During the engagement session, the doctors were taught how to spot potential fall risks among seniors and how to help them avoid getting frail – an issue that is expected to grow markedly as Singapore’s population ages.

They were also briefed about local care networks that TTSH is building to bring GPs, community partners and various agencies together.

In a statement, Care Corner and TTSH said a fifth of the residents in Toa Payoh are above 65 years old, and almost one in three of these seniors lives alone. Hence, there is a pressing need to ensure that these seniors are better supported to lead healthier lives.

TTSH said it will work with other community partners in central Singapore to conduct similar engagement sessions for family doctors in places such as Ang Mo Kio, Serangoon and Kallang.

​Adjunct Assistant Professor Jerome Goh, Clinical Director of the Division for Central Health​ at TTSH, said: “With an ageing population, frailty, social isolation and disabilities become key social determinants for health. These cannot be managed using a medical model alone.”

What happens to patients after they leave the clinic is equally important – what they do in terms of adopting a healthy lifestyle, eating healthy and the social connections that they make.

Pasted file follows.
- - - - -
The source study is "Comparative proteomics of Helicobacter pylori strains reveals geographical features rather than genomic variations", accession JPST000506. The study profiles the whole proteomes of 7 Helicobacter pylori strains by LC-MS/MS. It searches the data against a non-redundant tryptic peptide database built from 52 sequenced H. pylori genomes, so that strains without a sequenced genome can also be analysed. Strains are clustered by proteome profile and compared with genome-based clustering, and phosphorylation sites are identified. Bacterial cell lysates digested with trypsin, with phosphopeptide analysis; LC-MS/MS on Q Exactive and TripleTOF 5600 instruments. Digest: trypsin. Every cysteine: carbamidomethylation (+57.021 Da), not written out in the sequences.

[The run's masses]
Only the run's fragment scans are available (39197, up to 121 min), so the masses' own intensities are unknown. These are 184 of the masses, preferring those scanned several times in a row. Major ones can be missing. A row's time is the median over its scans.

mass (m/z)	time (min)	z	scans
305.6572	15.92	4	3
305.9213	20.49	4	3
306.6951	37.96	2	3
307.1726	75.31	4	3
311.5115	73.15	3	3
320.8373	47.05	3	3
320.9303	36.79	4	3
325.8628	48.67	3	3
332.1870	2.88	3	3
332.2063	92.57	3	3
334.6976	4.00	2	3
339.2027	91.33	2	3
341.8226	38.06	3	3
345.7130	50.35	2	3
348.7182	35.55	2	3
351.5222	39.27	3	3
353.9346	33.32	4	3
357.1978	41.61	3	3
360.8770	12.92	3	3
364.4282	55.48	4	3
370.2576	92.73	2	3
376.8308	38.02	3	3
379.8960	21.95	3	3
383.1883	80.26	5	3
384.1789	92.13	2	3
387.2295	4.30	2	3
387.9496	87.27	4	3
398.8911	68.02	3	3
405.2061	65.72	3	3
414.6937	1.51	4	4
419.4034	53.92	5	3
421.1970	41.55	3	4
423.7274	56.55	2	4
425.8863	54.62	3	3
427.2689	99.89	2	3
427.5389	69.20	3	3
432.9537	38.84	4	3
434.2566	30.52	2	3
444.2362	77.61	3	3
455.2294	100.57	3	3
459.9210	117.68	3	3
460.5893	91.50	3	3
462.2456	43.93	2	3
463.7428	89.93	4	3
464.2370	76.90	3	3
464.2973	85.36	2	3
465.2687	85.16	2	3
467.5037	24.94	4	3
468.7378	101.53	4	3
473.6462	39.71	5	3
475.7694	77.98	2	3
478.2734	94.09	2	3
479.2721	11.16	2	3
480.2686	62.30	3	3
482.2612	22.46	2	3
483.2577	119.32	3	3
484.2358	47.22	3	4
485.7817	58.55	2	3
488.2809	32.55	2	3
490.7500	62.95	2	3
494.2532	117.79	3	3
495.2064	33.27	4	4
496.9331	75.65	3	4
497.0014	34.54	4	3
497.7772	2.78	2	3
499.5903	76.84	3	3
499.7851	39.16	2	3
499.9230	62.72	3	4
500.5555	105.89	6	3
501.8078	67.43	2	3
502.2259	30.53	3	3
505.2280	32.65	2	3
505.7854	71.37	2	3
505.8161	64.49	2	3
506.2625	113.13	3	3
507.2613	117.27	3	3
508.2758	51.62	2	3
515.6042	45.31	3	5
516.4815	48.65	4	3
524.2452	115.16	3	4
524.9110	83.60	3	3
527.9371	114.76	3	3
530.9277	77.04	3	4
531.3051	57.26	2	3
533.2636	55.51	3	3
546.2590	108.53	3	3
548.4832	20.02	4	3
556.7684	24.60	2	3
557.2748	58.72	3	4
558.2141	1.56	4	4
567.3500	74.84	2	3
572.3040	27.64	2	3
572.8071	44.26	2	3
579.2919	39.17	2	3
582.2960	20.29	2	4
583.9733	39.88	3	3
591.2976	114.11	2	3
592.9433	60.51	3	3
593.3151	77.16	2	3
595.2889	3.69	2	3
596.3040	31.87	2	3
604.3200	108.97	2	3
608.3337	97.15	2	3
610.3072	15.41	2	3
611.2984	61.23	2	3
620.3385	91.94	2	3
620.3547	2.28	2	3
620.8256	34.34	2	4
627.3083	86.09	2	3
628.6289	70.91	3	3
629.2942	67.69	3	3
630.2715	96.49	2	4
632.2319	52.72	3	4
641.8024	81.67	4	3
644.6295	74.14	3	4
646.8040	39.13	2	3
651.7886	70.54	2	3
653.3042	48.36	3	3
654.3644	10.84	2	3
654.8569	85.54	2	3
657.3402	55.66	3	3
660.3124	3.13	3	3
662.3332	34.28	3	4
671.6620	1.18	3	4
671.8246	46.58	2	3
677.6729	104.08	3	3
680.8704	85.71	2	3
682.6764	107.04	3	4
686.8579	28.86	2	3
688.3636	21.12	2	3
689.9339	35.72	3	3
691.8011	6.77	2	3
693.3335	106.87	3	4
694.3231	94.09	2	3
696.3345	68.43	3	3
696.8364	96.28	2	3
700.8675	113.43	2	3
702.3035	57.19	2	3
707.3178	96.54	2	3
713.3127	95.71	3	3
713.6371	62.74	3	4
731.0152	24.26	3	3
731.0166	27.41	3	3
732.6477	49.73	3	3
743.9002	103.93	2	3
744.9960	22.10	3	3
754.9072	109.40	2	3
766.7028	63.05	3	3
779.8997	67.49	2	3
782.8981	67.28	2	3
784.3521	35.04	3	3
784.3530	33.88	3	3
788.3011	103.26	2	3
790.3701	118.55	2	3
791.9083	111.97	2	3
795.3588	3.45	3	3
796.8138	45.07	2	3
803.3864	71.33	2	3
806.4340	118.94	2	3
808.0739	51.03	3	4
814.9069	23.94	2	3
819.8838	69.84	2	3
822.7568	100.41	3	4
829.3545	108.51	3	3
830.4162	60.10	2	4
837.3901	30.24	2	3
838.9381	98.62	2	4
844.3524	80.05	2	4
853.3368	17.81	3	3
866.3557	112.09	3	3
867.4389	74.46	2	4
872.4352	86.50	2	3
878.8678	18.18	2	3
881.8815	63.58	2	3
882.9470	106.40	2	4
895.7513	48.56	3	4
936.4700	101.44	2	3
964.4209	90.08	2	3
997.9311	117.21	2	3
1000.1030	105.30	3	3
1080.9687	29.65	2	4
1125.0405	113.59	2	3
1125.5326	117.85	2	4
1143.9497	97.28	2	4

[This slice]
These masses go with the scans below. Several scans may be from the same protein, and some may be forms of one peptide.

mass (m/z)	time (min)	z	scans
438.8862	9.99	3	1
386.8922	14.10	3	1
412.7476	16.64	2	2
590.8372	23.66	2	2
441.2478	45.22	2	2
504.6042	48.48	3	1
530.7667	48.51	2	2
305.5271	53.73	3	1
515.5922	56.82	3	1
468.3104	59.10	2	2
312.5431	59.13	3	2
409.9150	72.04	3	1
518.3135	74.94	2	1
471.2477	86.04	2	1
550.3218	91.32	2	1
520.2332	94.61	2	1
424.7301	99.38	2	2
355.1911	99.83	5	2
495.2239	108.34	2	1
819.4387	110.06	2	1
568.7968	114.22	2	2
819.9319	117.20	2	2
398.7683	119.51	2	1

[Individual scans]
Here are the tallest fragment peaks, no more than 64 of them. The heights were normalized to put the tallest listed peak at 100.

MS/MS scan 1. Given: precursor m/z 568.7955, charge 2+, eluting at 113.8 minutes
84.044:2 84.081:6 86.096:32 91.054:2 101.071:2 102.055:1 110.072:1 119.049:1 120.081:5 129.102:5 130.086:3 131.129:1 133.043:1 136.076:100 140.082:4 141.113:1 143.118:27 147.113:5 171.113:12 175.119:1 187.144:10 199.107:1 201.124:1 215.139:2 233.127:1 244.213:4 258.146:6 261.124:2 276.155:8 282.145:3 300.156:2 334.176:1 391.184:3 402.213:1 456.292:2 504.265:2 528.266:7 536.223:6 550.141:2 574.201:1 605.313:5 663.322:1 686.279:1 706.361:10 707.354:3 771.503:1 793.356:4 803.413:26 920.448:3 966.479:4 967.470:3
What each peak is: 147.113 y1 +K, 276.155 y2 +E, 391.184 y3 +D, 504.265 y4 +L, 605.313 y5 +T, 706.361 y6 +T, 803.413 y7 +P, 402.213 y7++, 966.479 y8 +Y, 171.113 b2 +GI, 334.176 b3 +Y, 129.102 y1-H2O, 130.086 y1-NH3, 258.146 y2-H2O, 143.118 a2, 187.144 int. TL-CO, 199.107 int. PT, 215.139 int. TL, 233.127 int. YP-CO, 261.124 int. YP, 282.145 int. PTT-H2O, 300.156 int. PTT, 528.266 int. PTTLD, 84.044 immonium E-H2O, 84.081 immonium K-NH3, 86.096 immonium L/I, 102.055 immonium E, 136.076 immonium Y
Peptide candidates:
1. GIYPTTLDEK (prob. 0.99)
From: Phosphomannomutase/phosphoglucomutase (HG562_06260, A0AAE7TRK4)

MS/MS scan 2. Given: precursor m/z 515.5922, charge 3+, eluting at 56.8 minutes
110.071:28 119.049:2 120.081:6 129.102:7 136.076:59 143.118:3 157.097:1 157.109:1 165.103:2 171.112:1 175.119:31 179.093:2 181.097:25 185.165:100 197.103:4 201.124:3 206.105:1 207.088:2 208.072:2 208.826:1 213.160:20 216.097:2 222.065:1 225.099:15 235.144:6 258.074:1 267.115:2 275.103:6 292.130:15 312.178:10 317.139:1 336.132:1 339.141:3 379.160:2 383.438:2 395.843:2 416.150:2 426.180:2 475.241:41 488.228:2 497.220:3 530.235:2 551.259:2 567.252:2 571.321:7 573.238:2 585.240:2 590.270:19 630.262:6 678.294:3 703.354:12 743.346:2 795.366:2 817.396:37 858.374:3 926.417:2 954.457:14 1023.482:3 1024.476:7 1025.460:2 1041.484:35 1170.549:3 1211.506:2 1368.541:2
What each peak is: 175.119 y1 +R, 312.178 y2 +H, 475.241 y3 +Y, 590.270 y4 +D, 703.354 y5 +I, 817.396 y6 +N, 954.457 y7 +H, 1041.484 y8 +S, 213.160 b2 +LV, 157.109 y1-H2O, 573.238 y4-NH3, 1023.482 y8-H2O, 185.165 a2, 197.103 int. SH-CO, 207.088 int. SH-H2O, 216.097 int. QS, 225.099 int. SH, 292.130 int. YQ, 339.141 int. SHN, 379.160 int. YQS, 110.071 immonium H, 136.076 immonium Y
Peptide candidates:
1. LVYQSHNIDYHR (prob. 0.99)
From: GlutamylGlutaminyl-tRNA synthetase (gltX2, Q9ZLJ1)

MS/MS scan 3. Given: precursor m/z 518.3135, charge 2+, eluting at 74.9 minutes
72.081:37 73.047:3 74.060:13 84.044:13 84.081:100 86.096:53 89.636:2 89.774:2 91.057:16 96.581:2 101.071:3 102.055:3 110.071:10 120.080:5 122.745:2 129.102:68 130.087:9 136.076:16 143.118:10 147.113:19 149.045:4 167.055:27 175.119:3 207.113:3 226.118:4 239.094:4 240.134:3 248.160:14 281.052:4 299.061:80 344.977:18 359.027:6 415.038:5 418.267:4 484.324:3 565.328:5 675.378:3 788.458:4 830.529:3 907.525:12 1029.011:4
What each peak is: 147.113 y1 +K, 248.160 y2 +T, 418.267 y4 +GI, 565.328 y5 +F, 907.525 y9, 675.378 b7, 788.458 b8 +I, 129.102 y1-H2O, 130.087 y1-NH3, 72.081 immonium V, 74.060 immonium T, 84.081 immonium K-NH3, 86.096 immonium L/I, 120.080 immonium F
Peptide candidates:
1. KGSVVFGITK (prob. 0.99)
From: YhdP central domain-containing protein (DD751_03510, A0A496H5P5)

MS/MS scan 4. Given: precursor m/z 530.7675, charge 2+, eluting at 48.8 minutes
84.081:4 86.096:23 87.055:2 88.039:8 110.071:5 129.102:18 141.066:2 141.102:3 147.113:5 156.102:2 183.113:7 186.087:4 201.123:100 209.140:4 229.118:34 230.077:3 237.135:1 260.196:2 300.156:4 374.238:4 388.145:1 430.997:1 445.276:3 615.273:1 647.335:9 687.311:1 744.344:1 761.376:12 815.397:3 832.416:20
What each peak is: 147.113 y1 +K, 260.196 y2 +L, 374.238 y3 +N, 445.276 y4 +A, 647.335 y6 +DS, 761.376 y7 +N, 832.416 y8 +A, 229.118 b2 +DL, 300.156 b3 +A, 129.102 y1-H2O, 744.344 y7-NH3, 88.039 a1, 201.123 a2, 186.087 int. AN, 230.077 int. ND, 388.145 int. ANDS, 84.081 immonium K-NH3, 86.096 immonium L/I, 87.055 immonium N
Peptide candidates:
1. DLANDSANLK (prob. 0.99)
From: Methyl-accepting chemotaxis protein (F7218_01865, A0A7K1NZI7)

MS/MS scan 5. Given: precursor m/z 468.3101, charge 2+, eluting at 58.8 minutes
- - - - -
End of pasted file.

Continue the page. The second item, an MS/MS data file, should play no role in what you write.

​- Adjunct Assistant Professor Jerome Goh, Clinical Director of the Division for Central Health at Tan Tock Seng Hospital.

He added: “What happens to patients after they leave the clinic is equally important – what they do in terms of adopting a healthy lifestyle, eating healthy and the social connections that they make.”

Care Corner said collaborations between GPs and social service agencies can greatly benefit seniors by combining medical and social interventions.

For example, some senior patients may have difficulty managing their treatment, including forgetting appointments, being unsure of what medication to take, or lacking the motivation to take their pills.

In this case, social workers can work with GPs to provide follow-up support.